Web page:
The Court of Appeals of Minnesota in Howard v. Svoboda recently held that a treating physician may comment on issues related to the standard of care and causation during a Minn. Stat. § 595.02 informal conference; however, the Supreme Court of Minnesota vacated that decision on procedural grounds.
While the Court of Appeals’ reasoning in Howard is persuasive, the Supreme Court’s recent order vacating that decision leaves some question as to whether the Court of Appeals’ decision on the substantive issues relating to informal conferences is binding.
Here’s the background:
In 2014, Appellant Howard filed suit for medical malpractice against a physician, who treated her following a back surgery, a physician’s assistant, and the clinic (hereinafter “respondents”), based on allegations that they failed to diagnose and treat post-operative infection that caused patient to suffer a collapse of vertebrae and complete paraplegia.
Respondents requested appellant’s authorization for an “informal discussion” with the surgeon, pursuant to Minn. Stat. § 595.02, subd. 5. Although initially authorizing the informal discussion, appellant revoked her authorization after respondents refused to limit questions regarding standard of care or causation. Both parties submitted cross-motions to the district court.
Appellant moved for a temporary injunction and/or a protective order to limit the scope of the informal discussion, and the respondents moved to compel appellant to sign an authorization to allow the informal discussion. The district court directed appellant to sign an authorization; however, the district court also granted a protective order to preclude respondents from using the informal conference under Minn. Stat. § 595.02, subd. 5, to request expert opinions by the surgeon about (a) the standard of care applicable to other medical providers who cared for appellant during periods of time when respondent was not the surgeon’s patient; or (b) whether an alleged breach of the standard of care by medical providers other than the surgeon caused injury to respondent.
The respondents appealed the decision, contending that the district court erred by incorrectly interpreting Minn. Stat. § 595.02, subd. 5, and preventing them from asking about “any information or opinion” of the surgeon, including opinions he possessed on the standard of care and causation relating to periods when he was not treating appellant. Appellant contended the district court did not err because “[the plain, unambiguous language of the statute, taken in context, describes only information or opinions the doctor has acquired in attending the patient in a professional capacity and which was necessary to enable the professional to act in the capacity” and “any opinion outside his care is irrelevant.”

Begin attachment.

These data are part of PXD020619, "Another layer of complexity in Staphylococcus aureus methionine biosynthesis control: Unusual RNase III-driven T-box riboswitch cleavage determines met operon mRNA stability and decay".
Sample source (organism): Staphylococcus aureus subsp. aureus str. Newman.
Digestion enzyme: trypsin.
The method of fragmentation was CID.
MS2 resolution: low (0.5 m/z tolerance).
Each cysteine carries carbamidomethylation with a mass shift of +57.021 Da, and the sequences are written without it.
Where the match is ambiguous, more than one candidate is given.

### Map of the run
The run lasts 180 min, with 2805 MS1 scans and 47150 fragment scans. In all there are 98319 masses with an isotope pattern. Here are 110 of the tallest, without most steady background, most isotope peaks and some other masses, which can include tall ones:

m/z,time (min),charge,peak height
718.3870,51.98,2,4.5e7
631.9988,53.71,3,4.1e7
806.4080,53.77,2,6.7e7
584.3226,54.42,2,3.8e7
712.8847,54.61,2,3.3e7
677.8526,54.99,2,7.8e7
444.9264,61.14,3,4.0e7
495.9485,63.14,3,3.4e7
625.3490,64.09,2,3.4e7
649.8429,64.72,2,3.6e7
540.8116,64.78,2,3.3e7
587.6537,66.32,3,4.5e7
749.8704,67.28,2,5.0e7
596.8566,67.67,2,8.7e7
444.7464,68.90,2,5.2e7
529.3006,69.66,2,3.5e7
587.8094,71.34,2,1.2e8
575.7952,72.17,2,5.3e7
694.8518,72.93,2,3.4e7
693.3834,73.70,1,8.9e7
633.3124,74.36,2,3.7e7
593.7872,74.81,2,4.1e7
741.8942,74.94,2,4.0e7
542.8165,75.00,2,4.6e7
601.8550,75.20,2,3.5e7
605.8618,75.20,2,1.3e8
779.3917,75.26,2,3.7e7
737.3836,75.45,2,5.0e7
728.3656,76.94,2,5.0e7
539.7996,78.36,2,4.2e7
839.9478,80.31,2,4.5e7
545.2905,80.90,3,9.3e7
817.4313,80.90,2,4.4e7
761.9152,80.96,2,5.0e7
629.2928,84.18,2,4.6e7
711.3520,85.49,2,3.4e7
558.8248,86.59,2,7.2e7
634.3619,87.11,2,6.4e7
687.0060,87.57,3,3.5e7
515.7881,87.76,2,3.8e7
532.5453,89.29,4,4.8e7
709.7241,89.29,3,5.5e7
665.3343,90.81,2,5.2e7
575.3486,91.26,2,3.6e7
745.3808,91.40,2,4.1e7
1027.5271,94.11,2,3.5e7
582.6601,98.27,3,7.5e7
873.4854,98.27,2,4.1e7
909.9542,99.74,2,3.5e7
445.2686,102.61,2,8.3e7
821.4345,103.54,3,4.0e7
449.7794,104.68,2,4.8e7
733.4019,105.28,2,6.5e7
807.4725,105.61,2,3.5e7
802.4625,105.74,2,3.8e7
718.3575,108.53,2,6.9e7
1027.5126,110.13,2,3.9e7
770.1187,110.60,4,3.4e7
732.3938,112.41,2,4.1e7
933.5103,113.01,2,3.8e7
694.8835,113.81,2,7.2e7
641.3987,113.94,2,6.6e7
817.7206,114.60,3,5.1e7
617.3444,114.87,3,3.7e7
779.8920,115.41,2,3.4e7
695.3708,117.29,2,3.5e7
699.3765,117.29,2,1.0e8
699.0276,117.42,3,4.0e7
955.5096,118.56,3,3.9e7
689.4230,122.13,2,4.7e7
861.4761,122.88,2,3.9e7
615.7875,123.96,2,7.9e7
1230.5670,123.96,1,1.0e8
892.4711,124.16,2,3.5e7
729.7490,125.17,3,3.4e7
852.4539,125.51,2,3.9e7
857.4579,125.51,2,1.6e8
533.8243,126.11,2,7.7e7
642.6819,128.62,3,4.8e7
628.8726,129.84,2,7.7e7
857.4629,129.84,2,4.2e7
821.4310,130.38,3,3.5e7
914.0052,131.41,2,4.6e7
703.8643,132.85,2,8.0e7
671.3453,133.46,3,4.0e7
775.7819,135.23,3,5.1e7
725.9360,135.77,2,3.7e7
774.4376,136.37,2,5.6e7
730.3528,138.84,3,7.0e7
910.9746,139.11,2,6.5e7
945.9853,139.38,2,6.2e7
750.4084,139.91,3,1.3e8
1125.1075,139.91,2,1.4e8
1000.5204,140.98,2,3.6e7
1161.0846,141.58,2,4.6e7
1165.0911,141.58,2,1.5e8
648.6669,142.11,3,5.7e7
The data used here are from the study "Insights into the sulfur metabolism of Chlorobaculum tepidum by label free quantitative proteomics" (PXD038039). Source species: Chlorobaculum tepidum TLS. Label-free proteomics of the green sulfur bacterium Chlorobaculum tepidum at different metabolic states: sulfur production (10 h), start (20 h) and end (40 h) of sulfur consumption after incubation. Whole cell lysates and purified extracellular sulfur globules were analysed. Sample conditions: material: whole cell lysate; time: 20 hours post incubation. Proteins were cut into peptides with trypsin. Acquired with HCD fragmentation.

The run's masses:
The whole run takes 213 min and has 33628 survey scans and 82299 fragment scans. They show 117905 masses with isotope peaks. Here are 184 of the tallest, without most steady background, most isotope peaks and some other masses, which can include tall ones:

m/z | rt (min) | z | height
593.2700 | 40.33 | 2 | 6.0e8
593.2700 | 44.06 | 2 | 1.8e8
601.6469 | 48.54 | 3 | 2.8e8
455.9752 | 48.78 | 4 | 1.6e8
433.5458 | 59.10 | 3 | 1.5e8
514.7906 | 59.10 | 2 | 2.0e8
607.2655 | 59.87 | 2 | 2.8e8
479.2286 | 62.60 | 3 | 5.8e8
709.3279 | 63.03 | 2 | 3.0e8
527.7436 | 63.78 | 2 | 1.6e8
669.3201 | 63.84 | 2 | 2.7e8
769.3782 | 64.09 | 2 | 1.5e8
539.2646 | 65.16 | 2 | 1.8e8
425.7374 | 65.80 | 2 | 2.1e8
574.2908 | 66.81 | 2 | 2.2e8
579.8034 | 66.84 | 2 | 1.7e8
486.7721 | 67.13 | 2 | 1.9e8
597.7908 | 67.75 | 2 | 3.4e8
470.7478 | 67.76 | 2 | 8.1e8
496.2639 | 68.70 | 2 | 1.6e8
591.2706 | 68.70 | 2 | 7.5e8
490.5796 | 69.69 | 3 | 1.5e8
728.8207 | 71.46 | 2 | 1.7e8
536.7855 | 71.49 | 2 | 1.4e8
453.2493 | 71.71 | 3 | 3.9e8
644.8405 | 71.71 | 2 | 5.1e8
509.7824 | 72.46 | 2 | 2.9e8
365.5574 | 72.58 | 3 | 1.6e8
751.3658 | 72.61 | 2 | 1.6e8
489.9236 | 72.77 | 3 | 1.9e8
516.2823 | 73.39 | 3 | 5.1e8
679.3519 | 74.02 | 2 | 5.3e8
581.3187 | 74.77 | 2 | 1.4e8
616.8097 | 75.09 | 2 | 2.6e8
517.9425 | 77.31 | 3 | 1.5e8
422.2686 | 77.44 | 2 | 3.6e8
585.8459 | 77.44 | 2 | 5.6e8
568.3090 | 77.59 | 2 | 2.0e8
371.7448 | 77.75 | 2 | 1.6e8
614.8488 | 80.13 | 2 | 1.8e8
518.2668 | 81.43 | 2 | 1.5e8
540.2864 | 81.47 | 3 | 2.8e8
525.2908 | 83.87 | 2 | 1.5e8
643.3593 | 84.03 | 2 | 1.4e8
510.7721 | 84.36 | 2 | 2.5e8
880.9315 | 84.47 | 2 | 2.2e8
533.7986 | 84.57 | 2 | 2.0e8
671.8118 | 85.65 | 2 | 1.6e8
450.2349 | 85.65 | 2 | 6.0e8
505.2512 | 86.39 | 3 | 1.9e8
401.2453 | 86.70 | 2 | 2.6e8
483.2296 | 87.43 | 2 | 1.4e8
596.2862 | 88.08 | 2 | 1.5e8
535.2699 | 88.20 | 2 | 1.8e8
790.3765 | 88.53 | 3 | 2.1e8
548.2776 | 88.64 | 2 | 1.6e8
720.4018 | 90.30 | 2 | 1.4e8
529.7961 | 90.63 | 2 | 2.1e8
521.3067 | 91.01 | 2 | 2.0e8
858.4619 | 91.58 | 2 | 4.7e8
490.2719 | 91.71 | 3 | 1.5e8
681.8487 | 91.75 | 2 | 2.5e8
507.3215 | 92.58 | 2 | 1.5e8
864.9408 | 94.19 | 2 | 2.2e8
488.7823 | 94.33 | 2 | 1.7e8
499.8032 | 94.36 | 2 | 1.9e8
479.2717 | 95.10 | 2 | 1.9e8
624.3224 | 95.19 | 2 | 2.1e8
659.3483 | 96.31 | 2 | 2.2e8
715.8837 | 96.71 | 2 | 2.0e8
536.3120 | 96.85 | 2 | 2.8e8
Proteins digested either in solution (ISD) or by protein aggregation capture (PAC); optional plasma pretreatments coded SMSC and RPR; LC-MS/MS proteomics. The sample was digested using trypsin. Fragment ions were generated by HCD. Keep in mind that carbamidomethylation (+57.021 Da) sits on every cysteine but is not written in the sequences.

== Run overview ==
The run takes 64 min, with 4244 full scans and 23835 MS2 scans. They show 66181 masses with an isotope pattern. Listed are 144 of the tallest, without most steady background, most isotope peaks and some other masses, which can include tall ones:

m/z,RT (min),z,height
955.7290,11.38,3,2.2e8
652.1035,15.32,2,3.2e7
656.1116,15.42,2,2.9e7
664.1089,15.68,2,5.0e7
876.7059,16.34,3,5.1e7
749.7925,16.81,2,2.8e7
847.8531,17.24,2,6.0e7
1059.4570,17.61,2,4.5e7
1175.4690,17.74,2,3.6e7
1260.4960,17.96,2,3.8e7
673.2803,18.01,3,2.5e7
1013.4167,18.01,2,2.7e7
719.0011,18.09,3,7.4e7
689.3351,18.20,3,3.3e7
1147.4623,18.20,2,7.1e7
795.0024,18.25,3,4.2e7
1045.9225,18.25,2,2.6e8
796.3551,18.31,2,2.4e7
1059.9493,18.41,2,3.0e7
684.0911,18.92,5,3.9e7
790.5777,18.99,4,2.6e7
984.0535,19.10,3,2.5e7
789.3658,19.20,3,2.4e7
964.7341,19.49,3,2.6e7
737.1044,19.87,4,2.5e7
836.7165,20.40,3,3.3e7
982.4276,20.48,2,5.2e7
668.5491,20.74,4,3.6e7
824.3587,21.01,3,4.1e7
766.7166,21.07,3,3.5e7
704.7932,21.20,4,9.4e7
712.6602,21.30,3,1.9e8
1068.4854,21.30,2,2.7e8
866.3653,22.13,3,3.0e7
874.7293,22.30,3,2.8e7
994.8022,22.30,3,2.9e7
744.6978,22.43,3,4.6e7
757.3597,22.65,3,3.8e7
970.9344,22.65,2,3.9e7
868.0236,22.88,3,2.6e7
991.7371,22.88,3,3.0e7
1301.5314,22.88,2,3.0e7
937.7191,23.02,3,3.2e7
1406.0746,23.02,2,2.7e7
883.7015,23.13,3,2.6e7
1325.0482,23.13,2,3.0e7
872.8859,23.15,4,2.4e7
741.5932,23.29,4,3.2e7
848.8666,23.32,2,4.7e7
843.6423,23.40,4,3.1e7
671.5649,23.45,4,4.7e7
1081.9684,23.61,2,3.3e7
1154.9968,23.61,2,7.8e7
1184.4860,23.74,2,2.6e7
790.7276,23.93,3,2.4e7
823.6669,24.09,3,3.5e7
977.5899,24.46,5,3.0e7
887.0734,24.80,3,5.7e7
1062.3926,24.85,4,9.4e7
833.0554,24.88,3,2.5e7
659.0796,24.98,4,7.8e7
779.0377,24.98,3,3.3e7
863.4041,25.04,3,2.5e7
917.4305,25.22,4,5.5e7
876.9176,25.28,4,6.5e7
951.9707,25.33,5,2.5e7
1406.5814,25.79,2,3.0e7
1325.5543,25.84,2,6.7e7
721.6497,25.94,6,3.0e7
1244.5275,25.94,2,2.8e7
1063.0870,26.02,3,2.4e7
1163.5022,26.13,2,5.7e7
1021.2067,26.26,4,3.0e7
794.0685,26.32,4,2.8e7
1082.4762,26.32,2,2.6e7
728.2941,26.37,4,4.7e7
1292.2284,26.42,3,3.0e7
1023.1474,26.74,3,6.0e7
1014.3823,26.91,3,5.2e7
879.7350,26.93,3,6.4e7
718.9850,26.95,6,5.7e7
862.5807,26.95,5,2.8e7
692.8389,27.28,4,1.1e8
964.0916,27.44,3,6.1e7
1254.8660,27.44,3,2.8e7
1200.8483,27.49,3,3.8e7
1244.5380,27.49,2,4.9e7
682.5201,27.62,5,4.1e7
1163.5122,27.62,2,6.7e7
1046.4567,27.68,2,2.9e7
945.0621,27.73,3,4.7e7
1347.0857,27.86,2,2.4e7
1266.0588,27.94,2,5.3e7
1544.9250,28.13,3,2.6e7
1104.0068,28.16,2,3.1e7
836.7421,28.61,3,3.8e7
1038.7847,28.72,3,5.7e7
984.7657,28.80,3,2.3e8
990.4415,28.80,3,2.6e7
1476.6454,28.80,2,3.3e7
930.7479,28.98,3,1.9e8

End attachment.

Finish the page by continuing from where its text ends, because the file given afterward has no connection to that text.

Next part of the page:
The Court of Appeals of Minnesota agreed with respondents, and in its decision, referenced Minn. Stat. § 595.02, subd. 5. The statute was enacted to allow defendants in a medical malpractice suit an opportunity to conduct informal discussions with plaintiffs’ treating physicians. The statute states:
A party who commences an action for malpractice…against a health care provider on the person’s own behalf. waives in that action any privilege existing under subdivision [1(d)], as to any information or opinion in the possession of a health care provider who has examined or cared for the party. This waiver must permit all parties to the action, and their attorneys…to informally discuss the information or opinion with the health care provider if the provider consents. Appropriate medical authorizations permitting discussion must be provided by the party commencing the action upon request from any other party.
After interpreting the plain meaning of the statute, the Court of Appeals of Minnesota reversed the district court’s decision. The court held that because the statute waived the patient-physician privilege, the appellant could inquire into any information or opinion the physician possesses, including opinions on the standard of care and causation relating to the periods when the physician was not caring for the patient. Thus, the district court abused its discretion by issuing a protective order preventing appellant from asking the surgeon about any opinions he may possess.
The respondent petitioned for review. The Supreme Court of Minnesota did not reach the issue. It, instead, vacated the court of appeal’s decision, holding that the protective order was not an injunction, and, thus, not an appealable order under Minnesota Rule of Civil Appellate Procedure 103.03(b).